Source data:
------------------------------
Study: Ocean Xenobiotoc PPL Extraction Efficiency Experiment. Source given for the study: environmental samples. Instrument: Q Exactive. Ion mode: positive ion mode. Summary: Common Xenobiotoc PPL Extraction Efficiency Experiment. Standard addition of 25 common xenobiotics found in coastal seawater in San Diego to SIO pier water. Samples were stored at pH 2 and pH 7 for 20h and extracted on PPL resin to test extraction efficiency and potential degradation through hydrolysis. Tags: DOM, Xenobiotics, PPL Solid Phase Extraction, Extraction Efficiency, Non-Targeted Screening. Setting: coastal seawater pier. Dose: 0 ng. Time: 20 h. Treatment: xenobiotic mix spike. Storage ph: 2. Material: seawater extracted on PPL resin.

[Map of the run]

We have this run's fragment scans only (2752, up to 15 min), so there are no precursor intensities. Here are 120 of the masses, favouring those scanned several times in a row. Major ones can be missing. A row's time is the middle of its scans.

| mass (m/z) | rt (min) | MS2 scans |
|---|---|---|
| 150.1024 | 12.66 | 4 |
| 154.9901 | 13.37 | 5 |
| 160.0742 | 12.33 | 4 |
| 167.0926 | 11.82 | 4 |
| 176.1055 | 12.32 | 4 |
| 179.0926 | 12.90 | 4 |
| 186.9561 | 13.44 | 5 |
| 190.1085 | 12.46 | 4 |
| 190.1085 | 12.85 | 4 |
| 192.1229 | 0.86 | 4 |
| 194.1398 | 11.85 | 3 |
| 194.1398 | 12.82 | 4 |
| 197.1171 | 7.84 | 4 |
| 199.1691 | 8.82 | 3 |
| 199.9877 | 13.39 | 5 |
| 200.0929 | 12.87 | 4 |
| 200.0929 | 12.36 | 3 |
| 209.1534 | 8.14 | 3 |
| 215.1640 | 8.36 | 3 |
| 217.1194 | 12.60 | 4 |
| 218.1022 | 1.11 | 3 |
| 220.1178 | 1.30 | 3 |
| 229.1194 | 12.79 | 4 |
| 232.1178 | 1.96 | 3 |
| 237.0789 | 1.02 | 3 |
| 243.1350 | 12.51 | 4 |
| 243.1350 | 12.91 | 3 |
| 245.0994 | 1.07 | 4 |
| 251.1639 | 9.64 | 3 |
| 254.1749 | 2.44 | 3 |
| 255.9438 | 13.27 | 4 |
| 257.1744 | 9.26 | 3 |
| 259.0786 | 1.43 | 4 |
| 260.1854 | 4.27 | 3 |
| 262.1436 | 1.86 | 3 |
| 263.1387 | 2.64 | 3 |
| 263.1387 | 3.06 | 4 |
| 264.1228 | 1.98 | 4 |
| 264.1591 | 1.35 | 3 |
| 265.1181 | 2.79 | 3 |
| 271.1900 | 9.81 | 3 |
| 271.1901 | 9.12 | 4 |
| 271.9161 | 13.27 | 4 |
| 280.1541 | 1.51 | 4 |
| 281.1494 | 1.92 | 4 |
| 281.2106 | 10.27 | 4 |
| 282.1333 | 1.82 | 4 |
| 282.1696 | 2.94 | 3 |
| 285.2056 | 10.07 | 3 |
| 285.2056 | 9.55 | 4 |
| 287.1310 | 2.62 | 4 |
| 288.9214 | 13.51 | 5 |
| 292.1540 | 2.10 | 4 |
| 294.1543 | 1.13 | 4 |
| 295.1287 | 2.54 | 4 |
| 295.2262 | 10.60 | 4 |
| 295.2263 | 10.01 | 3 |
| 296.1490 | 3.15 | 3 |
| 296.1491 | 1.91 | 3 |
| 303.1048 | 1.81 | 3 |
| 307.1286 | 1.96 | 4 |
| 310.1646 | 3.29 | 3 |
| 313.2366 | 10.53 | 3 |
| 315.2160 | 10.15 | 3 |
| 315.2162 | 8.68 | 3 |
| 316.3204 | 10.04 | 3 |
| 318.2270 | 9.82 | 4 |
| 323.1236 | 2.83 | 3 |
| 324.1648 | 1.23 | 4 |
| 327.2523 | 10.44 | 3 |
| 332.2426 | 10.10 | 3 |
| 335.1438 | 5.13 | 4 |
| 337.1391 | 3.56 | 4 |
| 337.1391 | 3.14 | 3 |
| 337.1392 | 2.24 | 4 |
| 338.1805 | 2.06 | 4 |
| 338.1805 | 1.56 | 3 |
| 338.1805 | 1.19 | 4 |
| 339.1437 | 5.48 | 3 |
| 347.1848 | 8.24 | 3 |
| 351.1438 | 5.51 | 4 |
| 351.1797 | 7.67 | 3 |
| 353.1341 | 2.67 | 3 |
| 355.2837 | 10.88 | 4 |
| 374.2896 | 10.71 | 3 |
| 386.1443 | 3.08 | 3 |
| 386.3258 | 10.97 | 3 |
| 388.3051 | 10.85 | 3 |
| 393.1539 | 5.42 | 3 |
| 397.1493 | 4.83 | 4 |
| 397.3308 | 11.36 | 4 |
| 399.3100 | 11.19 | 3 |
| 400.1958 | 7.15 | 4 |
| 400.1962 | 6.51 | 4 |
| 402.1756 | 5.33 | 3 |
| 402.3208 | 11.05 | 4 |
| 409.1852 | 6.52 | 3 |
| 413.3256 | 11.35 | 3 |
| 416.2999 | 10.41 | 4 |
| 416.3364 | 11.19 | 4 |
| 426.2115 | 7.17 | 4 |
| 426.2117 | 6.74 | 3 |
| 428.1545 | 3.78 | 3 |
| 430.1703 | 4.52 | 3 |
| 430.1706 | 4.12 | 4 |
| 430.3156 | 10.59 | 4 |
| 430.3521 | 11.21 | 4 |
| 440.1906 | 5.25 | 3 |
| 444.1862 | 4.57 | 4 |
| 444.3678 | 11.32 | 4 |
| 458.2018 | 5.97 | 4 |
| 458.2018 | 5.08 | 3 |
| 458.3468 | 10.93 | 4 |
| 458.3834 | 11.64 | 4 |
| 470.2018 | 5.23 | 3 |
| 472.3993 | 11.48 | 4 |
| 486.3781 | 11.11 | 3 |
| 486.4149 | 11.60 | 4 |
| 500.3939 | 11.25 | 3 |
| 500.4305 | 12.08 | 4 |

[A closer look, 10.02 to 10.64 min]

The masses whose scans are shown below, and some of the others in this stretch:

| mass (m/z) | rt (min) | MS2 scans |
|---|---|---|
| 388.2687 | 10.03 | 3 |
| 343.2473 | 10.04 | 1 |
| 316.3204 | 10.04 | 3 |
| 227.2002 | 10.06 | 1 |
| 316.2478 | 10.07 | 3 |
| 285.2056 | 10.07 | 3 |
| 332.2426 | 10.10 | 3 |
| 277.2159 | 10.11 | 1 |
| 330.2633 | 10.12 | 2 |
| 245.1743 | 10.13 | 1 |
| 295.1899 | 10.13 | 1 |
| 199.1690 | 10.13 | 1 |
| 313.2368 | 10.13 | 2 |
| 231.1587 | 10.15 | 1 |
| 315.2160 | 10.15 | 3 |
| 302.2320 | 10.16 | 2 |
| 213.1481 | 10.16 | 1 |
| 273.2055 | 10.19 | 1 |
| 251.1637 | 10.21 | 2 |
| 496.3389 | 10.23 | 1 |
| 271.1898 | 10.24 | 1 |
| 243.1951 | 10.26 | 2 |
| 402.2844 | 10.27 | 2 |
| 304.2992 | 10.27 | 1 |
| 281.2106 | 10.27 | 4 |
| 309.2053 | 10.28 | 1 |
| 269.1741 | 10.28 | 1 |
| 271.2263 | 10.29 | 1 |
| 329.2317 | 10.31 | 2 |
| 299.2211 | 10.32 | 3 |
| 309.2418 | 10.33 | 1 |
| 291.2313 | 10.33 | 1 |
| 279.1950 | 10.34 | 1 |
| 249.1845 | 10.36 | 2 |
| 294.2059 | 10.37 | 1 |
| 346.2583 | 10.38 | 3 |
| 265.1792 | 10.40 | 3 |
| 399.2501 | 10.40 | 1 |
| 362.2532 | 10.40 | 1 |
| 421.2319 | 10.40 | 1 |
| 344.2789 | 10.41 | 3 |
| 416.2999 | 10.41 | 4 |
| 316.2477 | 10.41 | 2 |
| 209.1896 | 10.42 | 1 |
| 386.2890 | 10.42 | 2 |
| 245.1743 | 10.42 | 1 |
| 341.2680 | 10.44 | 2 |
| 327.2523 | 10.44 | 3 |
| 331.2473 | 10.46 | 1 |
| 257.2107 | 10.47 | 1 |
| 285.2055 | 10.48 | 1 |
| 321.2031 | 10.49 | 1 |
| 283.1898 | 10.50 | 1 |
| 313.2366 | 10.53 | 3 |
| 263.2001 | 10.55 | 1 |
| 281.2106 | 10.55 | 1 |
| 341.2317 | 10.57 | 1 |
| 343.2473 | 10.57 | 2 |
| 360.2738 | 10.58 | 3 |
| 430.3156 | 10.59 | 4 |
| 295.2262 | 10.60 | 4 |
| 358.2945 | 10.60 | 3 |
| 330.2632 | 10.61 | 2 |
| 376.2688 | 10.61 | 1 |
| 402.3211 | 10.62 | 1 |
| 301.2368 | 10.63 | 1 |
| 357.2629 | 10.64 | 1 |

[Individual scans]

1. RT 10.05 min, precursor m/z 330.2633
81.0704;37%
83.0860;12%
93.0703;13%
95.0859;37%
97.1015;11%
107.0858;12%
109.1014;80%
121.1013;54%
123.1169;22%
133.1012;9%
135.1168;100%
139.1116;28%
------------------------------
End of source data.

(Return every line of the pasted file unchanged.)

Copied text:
Study: Ocean Xenobiotoc PPL Extraction Efficiency Experiment. Source given for the study: environmental samples. Instrument: Q Exactive. Ion mode: positive ion mode. Summary: Common Xenobiotoc PPL Extraction Efficiency Experiment. Standard addition of 25 common xenobiotics found in coastal seawater in San Diego to SIO pier water. Samples were stored at pH 2 and pH 7 for 20h and extracted on PPL resin to test extraction efficiency and potential degradation through hydrolysis. Tags: DOM, Xenobiotics, PPL Solid Phase Extraction, Extraction Efficiency, Non-Targeted Screening. Setting: coastal seawater pier. Dose: 0 ng. Time: 20 h. Treatment: xenobiotic mix spike. Storage ph: 2. Material: seawater extracted on PPL resin.

[Map of the run]

We have this run's fragment scans only (2752, up to 15 min), so there are no precursor intensities. Here are 120 of the masses, favouring those scanned several times in a row. Major ones can be missing. A row's time is the middle of its scans.

| mass (m/z) | rt (min) | MS2 scans |
|---|---|---|
| 150.1024 | 12.66 | 4 |
| 154.9901 | 13.37 | 5 |
| 160.0742 | 12.33 | 4 |
| 167.0926 | 11.82 | 4 |
| 176.1055 | 12.32 | 4 |
| 179.0926 | 12.90 | 4 |
| 186.9561 | 13.44 | 5 |
| 190.1085 | 12.46 | 4 |
| 190.1085 | 12.85 | 4 |
| 192.1229 | 0.86 | 4 |
| 194.1398 | 11.85 | 3 |
| 194.1398 | 12.82 | 4 |
| 197.1171 | 7.84 | 4 |
| 199.1691 | 8.82 | 3 |
| 199.9877 | 13.39 | 5 |
| 200.0929 | 12.87 | 4 |
| 200.0929 | 12.36 | 3 |
| 209.1534 | 8.14 | 3 |
| 215.1640 | 8.36 | 3 |
| 217.1194 | 12.60 | 4 |
| 218.1022 | 1.11 | 3 |
| 220.1178 | 1.30 | 3 |
| 229.1194 | 12.79 | 4 |
| 232.1178 | 1.96 | 3 |
| 237.0789 | 1.02 | 3 |
| 243.1350 | 12.51 | 4 |
| 243.1350 | 12.91 | 3 |
| 245.0994 | 1.07 | 4 |
| 251.1639 | 9.64 | 3 |
| 254.1749 | 2.44 | 3 |
| 255.9438 | 13.27 | 4 |
| 257.1744 | 9.26 | 3 |
| 259.0786 | 1.43 | 4 |
| 260.1854 | 4.27 | 3 |
| 262.1436 | 1.86 | 3 |
| 263.1387 | 2.64 | 3 |
| 263.1387 | 3.06 | 4 |
| 264.1228 | 1.98 | 4 |
| 264.1591 | 1.35 | 3 |
| 265.1181 | 2.79 | 3 |
| 271.1900 | 9.81 | 3 |
| 271.1901 | 9.12 | 4 |
| 271.9161 | 13.27 | 4 |
| 280.1541 | 1.51 | 4 |
| 281.1494 | 1.92 | 4 |
| 281.2106 | 10.27 | 4 |
| 282.1333 | 1.82 | 4 |
| 282.1696 | 2.94 | 3 |
| 285.2056 | 10.07 | 3 |
| 285.2056 | 9.55 | 4 |
| 287.1310 | 2.62 | 4 |
| 288.9214 | 13.51 | 5 |
| 292.1540 | 2.10 | 4 |
| 294.1543 | 1.13 | 4 |
| 295.1287 | 2.54 | 4 |
| 295.2262 | 10.60 | 4 |
| 295.2263 | 10.01 | 3 |
| 296.1490 | 3.15 | 3 |
| 296.1491 | 1.91 | 3 |
| 303.1048 | 1.81 | 3 |
| 307.1286 | 1.96 | 4 |
| 310.1646 | 3.29 | 3 |
| 313.2366 | 10.53 | 3 |
| 315.2160 | 10.15 | 3 |
| 315.2162 | 8.68 | 3 |
| 316.3204 | 10.04 | 3 |
| 318.2270 | 9.82 | 4 |
| 323.1236 | 2.83 | 3 |
| 324.1648 | 1.23 | 4 |
| 327.2523 | 10.44 | 3 |
| 332.2426 | 10.10 | 3 |
| 335.1438 | 5.13 | 4 |
| 337.1391 | 3.56 | 4 |
| 337.1391 | 3.14 | 3 |
| 337.1392 | 2.24 | 4 |
| 338.1805 | 2.06 | 4 |
| 338.1805 | 1.56 | 3 |
| 338.1805 | 1.19 | 4 |
| 339.1437 | 5.48 | 3 |
| 347.1848 | 8.24 | 3 |
| 351.1438 | 5.51 | 4 |
| 351.1797 | 7.67 | 3 |
| 353.1341 | 2.67 | 3 |
| 355.2837 | 10.88 | 4 |
| 374.2896 | 10.71 | 3 |
| 386.1443 | 3.08 | 3 |
| 386.3258 | 10.97 | 3 |
| 388.3051 | 10.85 | 3 |
| 393.1539 | 5.42 | 3 |
| 397.1493 | 4.83 | 4 |
| 397.3308 | 11.36 | 4 |
| 399.3100 | 11.19 | 3 |
| 400.1958 | 7.15 | 4 |
| 400.1962 | 6.51 | 4 |
| 402.1756 | 5.33 | 3 |
| 402.3208 | 11.05 | 4 |
| 409.1852 | 6.52 | 3 |
| 413.3256 | 11.35 | 3 |
| 416.2999 | 10.41 | 4 |
| 416.3364 | 11.19 | 4 |
| 426.2115 | 7.17 | 4 |
| 426.2117 | 6.74 | 3 |
| 428.1545 | 3.78 | 3 |
| 430.1703 | 4.52 | 3 |
| 430.1706 | 4.12 | 4 |
| 430.3156 | 10.59 | 4 |
| 430.3521 | 11.21 | 4 |
| 440.1906 | 5.25 | 3 |
| 444.1862 | 4.57 | 4 |
| 444.3678 | 11.32 | 4 |
| 458.2018 | 5.97 | 4 |
| 458.2018 | 5.08 | 3 |
| 458.3468 | 10.93 | 4 |
| 458.3834 | 11.64 | 4 |
| 470.2018 | 5.23 | 3 |
| 472.3993 | 11.48 | 4 |
| 486.3781 | 11.11 | 3 |
| 486.4149 | 11.60 | 4 |
| 500.3939 | 11.25 | 3 |
| 500.4305 | 12.08 | 4 |

[A closer look, 10.02 to 10.64 min]

The masses whose scans are shown below, and some of the others in this stretch:

| mass (m/z) | rt (min) | MS2 scans |
|---|---|---|
| 388.2687 | 10.03 | 3 |
| 343.2473 | 10.04 | 1 |
| 316.3204 | 10.04 | 3 |
| 227.2002 | 10.06 | 1 |
| 316.2478 | 10.07 | 3 |
| 285.2056 | 10.07 | 3 |
| 332.2426 | 10.10 | 3 |
| 277.2159 | 10.11 | 1 |
| 330.2633 | 10.12 | 2 |
| 245.1743 | 10.13 | 1 |
| 295.1899 | 10.13 | 1 |
| 199.1690 | 10.13 | 1 |
| 313.2368 | 10.13 | 2 |
| 231.1587 | 10.15 | 1 |
| 315.2160 | 10.15 | 3 |
| 302.2320 | 10.16 | 2 |
| 213.1481 | 10.16 | 1 |
| 273.2055 | 10.19 | 1 |
| 251.1637 | 10.21 | 2 |
| 496.3389 | 10.23 | 1 |
| 271.1898 | 10.24 | 1 |
| 243.1951 | 10.26 | 2 |
| 402.2844 | 10.27 | 2 |
| 304.2992 | 10.27 | 1 |
| 281.2106 | 10.27 | 4 |
| 309.2053 | 10.28 | 1 |
| 269.1741 | 10.28 | 1 |
| 271.2263 | 10.29 | 1 |
| 329.2317 | 10.31 | 2 |
| 299.2211 | 10.32 | 3 |
| 309.2418 | 10.33 | 1 |
| 291.2313 | 10.33 | 1 |
| 279.1950 | 10.34 | 1 |
| 249.1845 | 10.36 | 2 |
| 294.2059 | 10.37 | 1 |
| 346.2583 | 10.38 | 3 |
| 265.1792 | 10.40 | 3 |
| 399.2501 | 10.40 | 1 |
| 362.2532 | 10.40 | 1 |
| 421.2319 | 10.40 | 1 |
| 344.2789 | 10.41 | 3 |
| 416.2999 | 10.41 | 4 |
| 316.2477 | 10.41 | 2 |
| 209.1896 | 10.42 | 1 |
| 386.2890 | 10.42 | 2 |
| 245.1743 | 10.42 | 1 |
| 341.2680 | 10.44 | 2 |
| 327.2523 | 10.44 | 3 |
| 331.2473 | 10.46 | 1 |
| 257.2107 | 10.47 | 1 |
| 285.2055 | 10.48 | 1 |
| 321.2031 | 10.49 | 1 |
| 283.1898 | 10.50 | 1 |
| 313.2366 | 10.53 | 3 |
| 263.2001 | 10.55 | 1 |
| 281.2106 | 10.55 | 1 |
| 341.2317 | 10.57 | 1 |
| 343.2473 | 10.57 | 2 |
| 360.2738 | 10.58 | 3 |
| 430.3156 | 10.59 | 4 |
| 295.2262 | 10.60 | 4 |
| 358.2945 | 10.60 | 3 |
| 330.2632 | 10.61 | 2 |
| 376.2688 | 10.61 | 1 |
| 402.3211 | 10.62 | 1 |
| 301.2368 | 10.63 | 1 |
| 357.2629 | 10.64 | 1 |

[Individual scans]

1. RT 10.05 min, precursor m/z 330.2633
81.0704;37%
83.0860;12%
93.0703;13%
95.0859;37%
97.1015;11%
107.0858;12%
109.1014;80%
121.1013;54%
123.1169;22%
133.1012;9%
135.1168;100%
139.1116;28%